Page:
Corrections or additions?
This article was prepared for the October 23, 2002 edition of U.S. 1 Newspaper. All rights reserved.
Between the Lines
In the "old days," to write about restaurants
in Trenton, we would limit ourselves to Chambersburg, and we would
run our helpful, handy ‘Burg map.
In this issue, thanks to Kathy Spring and staff, we have discovered
that Trenton’s dining scene offers more opportunities than just one
little neighborhood. We considered drawing a map, but found that prospect
daunting. So we recommend such websites as Mapquest. Or get a nifty
map from the Trenton Convention & Visitors Bureau by calling 609-777-1770
or E-mail: email@example.com The map is free, and it shows where
to park. Getting around Trenton can be just as much of a challenge
as negotiating the streets of Chambersburg, but it can be a rewarding
Route 1 now has bridges at Alexander, Meadow, and Quakerbridge
roads so that traffic flows. But traffic entering Route 1 south, morning
or evening, has prohibitive backups from the traffic signals on Washington
Road and Harrison. So commuters choose Faculty Road, Hamilton Avenue,
or Nassau Street to get to Alexander Road and Canal Point Boulevard.
Washington Road has 40 feet of pavement width, six feet of shoulder
on each side and two 14-foot travel lanes. If a southbound right turning
lane could be provided, the backup traffic from Route 1 could be bypassed
and all this commuting traffic would use Route 1 south instead of
driving through the University’s and Princeton’s streets.
The pavement on Washington Road would have to be striped to provide
two lanes eastbound for at least 2,500 feet before the Route 1 light.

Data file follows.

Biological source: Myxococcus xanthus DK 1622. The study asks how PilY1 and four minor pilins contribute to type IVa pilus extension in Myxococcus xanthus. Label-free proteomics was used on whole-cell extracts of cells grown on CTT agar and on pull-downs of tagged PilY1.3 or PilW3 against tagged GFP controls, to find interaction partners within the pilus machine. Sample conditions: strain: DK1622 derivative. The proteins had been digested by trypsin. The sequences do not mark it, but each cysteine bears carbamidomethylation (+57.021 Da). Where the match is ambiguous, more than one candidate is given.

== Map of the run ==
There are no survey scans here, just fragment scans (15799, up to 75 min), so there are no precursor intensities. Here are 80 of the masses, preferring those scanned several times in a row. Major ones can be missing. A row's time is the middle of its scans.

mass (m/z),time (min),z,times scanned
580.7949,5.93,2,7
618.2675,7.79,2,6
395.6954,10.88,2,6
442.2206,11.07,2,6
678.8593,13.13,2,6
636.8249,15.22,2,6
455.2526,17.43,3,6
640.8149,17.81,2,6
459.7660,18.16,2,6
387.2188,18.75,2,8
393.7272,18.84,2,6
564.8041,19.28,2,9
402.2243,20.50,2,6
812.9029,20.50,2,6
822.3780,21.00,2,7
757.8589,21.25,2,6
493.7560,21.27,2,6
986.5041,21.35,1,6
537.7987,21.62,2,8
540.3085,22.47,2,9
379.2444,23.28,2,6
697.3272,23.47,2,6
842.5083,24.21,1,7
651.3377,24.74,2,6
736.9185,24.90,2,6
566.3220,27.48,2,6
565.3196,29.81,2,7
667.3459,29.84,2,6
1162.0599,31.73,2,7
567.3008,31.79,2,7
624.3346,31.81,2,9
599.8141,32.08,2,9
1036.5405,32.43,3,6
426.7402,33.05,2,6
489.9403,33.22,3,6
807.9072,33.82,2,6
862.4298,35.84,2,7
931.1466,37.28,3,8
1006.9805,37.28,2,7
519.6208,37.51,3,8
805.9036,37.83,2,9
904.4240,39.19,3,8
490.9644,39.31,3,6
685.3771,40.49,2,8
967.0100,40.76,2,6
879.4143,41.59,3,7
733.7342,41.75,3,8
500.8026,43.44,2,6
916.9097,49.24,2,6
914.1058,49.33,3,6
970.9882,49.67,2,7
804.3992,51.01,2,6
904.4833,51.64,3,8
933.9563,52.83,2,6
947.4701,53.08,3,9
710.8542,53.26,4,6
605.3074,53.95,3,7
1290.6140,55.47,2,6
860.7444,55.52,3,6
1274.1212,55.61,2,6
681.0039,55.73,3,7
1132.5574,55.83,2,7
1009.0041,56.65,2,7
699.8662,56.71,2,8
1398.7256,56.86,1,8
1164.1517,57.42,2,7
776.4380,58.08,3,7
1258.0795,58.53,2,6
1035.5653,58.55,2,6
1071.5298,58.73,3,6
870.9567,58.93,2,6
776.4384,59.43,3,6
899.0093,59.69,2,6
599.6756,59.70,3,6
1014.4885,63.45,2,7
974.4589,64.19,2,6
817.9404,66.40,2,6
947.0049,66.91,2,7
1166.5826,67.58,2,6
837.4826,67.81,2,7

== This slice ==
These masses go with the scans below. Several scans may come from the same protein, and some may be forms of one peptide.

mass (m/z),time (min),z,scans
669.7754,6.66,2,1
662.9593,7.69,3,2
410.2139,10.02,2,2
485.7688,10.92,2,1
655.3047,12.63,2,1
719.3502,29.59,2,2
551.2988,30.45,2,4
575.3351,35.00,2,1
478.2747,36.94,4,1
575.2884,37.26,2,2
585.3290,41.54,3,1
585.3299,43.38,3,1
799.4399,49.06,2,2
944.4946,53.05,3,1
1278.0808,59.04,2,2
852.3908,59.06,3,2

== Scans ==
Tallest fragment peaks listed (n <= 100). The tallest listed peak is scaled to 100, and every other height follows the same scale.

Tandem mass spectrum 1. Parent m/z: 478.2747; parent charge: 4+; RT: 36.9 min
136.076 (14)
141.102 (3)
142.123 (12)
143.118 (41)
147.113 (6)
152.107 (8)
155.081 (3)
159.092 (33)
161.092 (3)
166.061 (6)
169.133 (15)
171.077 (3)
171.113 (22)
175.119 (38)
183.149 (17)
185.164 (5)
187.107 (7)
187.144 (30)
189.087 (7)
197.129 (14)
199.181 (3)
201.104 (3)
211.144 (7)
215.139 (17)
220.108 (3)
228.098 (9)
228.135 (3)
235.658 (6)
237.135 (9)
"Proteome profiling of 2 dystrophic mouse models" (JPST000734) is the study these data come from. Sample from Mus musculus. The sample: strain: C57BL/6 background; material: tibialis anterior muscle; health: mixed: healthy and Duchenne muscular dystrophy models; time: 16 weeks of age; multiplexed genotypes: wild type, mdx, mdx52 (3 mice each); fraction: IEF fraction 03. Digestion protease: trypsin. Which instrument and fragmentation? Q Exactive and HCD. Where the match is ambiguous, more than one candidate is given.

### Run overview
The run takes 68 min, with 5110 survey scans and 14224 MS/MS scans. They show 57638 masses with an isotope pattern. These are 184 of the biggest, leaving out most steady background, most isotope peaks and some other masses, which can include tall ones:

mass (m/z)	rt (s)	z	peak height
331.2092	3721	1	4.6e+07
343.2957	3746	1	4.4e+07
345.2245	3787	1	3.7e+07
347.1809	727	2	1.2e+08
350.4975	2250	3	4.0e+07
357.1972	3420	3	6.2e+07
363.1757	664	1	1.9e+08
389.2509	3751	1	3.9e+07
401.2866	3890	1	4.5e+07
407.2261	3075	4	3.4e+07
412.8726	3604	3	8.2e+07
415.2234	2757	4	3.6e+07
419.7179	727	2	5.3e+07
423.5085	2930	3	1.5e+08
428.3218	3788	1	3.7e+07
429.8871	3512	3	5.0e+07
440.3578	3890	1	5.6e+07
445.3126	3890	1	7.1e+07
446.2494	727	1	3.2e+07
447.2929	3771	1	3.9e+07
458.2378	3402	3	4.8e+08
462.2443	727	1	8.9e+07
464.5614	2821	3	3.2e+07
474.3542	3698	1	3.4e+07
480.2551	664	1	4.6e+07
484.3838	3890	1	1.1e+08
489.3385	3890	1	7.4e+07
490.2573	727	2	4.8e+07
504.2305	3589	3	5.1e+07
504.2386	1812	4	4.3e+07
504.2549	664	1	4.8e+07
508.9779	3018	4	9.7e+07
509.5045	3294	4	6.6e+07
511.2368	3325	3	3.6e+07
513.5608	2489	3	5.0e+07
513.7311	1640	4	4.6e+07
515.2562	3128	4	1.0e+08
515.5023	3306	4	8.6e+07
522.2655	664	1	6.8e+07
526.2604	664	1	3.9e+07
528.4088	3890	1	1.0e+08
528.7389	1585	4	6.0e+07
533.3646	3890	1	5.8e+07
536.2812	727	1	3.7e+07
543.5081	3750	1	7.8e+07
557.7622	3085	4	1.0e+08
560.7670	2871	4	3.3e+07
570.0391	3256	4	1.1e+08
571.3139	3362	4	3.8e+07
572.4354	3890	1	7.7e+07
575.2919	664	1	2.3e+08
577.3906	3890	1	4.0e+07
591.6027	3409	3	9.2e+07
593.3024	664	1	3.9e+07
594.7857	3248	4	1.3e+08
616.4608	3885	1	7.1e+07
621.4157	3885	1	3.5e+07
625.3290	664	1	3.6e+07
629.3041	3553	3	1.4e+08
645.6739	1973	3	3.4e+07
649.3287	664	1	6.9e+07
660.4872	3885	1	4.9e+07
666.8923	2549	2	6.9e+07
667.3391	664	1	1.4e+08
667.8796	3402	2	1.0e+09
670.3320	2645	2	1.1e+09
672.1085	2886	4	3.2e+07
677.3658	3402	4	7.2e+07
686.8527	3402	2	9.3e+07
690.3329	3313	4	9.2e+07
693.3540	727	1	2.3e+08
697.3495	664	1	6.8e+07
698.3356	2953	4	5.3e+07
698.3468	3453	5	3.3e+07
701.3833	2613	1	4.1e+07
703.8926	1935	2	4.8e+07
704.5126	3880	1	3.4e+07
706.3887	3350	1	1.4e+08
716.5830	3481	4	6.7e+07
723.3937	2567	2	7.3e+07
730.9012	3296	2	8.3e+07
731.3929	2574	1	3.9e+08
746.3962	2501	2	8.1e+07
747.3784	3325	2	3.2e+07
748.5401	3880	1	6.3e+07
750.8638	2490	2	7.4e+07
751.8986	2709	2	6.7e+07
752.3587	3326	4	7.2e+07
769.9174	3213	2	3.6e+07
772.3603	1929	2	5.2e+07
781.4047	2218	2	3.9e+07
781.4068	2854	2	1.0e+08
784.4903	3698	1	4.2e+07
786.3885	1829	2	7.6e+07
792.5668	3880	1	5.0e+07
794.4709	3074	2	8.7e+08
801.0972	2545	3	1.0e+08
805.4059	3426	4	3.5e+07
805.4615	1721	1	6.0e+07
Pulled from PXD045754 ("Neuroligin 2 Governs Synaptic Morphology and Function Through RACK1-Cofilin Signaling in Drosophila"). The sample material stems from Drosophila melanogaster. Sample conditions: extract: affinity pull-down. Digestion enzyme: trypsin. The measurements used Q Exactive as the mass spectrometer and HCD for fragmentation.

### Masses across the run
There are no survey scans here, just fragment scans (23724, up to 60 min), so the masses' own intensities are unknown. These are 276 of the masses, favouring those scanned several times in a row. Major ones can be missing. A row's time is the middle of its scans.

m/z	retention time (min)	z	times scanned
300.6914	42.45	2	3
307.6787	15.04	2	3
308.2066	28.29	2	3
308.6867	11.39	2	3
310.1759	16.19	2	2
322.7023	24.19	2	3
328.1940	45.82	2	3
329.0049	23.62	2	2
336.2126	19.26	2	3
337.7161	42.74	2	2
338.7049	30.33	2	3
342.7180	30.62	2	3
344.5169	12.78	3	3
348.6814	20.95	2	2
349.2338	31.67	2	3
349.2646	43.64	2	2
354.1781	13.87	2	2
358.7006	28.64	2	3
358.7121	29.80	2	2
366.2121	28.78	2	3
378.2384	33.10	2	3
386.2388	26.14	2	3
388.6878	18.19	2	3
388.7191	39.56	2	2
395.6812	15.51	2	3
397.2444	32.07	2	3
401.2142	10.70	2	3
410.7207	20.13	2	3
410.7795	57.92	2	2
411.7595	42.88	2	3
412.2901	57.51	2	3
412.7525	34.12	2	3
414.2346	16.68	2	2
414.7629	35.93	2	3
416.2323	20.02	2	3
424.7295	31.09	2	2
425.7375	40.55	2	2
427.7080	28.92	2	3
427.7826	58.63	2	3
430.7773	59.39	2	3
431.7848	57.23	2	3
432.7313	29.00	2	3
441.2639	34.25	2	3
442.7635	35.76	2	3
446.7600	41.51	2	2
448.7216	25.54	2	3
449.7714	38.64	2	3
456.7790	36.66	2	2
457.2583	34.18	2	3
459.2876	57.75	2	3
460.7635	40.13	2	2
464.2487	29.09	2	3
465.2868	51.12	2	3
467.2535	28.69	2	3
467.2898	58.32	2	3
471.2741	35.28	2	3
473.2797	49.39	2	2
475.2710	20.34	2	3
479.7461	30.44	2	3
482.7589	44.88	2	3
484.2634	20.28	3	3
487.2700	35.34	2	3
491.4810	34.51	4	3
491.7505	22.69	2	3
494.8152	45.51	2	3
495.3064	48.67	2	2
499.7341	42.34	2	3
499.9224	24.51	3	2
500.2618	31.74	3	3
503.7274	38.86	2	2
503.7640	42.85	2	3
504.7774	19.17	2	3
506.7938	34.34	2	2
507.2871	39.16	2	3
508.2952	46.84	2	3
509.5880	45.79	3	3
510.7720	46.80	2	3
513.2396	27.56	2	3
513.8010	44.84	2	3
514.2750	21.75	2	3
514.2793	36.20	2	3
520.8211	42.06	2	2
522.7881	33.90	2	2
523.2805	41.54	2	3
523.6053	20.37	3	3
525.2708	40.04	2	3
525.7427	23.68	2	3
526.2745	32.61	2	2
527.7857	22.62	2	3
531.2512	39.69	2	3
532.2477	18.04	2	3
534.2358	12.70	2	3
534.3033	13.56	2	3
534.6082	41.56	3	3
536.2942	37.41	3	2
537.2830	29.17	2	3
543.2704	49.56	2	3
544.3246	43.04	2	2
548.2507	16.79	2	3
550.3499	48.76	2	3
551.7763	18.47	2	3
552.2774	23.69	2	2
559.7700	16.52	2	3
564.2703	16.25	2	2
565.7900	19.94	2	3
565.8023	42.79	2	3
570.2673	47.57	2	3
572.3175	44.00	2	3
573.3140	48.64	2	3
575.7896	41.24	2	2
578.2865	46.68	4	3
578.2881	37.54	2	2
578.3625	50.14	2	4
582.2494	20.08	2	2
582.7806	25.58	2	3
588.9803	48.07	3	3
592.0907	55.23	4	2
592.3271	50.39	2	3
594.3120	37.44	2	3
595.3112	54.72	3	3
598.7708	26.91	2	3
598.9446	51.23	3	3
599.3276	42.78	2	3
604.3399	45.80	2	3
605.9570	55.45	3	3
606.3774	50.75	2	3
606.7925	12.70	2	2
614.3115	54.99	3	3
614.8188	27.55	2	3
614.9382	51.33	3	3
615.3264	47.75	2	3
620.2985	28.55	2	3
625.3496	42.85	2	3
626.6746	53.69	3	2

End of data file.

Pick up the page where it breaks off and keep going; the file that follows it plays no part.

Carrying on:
The right lane would have to be signed for right turn only. The 40-foot
pavement could be divided as follows: four-foot shoulder, two 12-foot
lanes, and one 12-foot turning lane. Grass shoulders exist on both
sides of the pavement.
I urge that Mercer County do the required striping and signing on
Route 571 (Washington Road) to improve this commuter traffic flow.
The delay on Faculty Road at Alexander Road, where Faculty Road crosses
the Dinky tracks, is dangerous.
Retired civil engineer, Prospect Street, Princeton
Thank you for including InMat in your cover story on
nanotechnology on October 16. Some clarification:
Our coatings are not to add strength to tires. They are to help tires
hold air better. They will first be used to reduce the amount of butyl
innerliner currently used for that purpose, leading to tires that
are less expensive to manufacture, lighter, more fuel efficient, safer,
and easier to recycle.
We are seeking contracts directly from the tire companies, not rubber
companies that produce the rubber. Tire companies take a long time
because any new technology has to fit into their manufacturing process
and because there is a long testing and qualification cycle required
to insure safety.
Harris Goldberg, CEO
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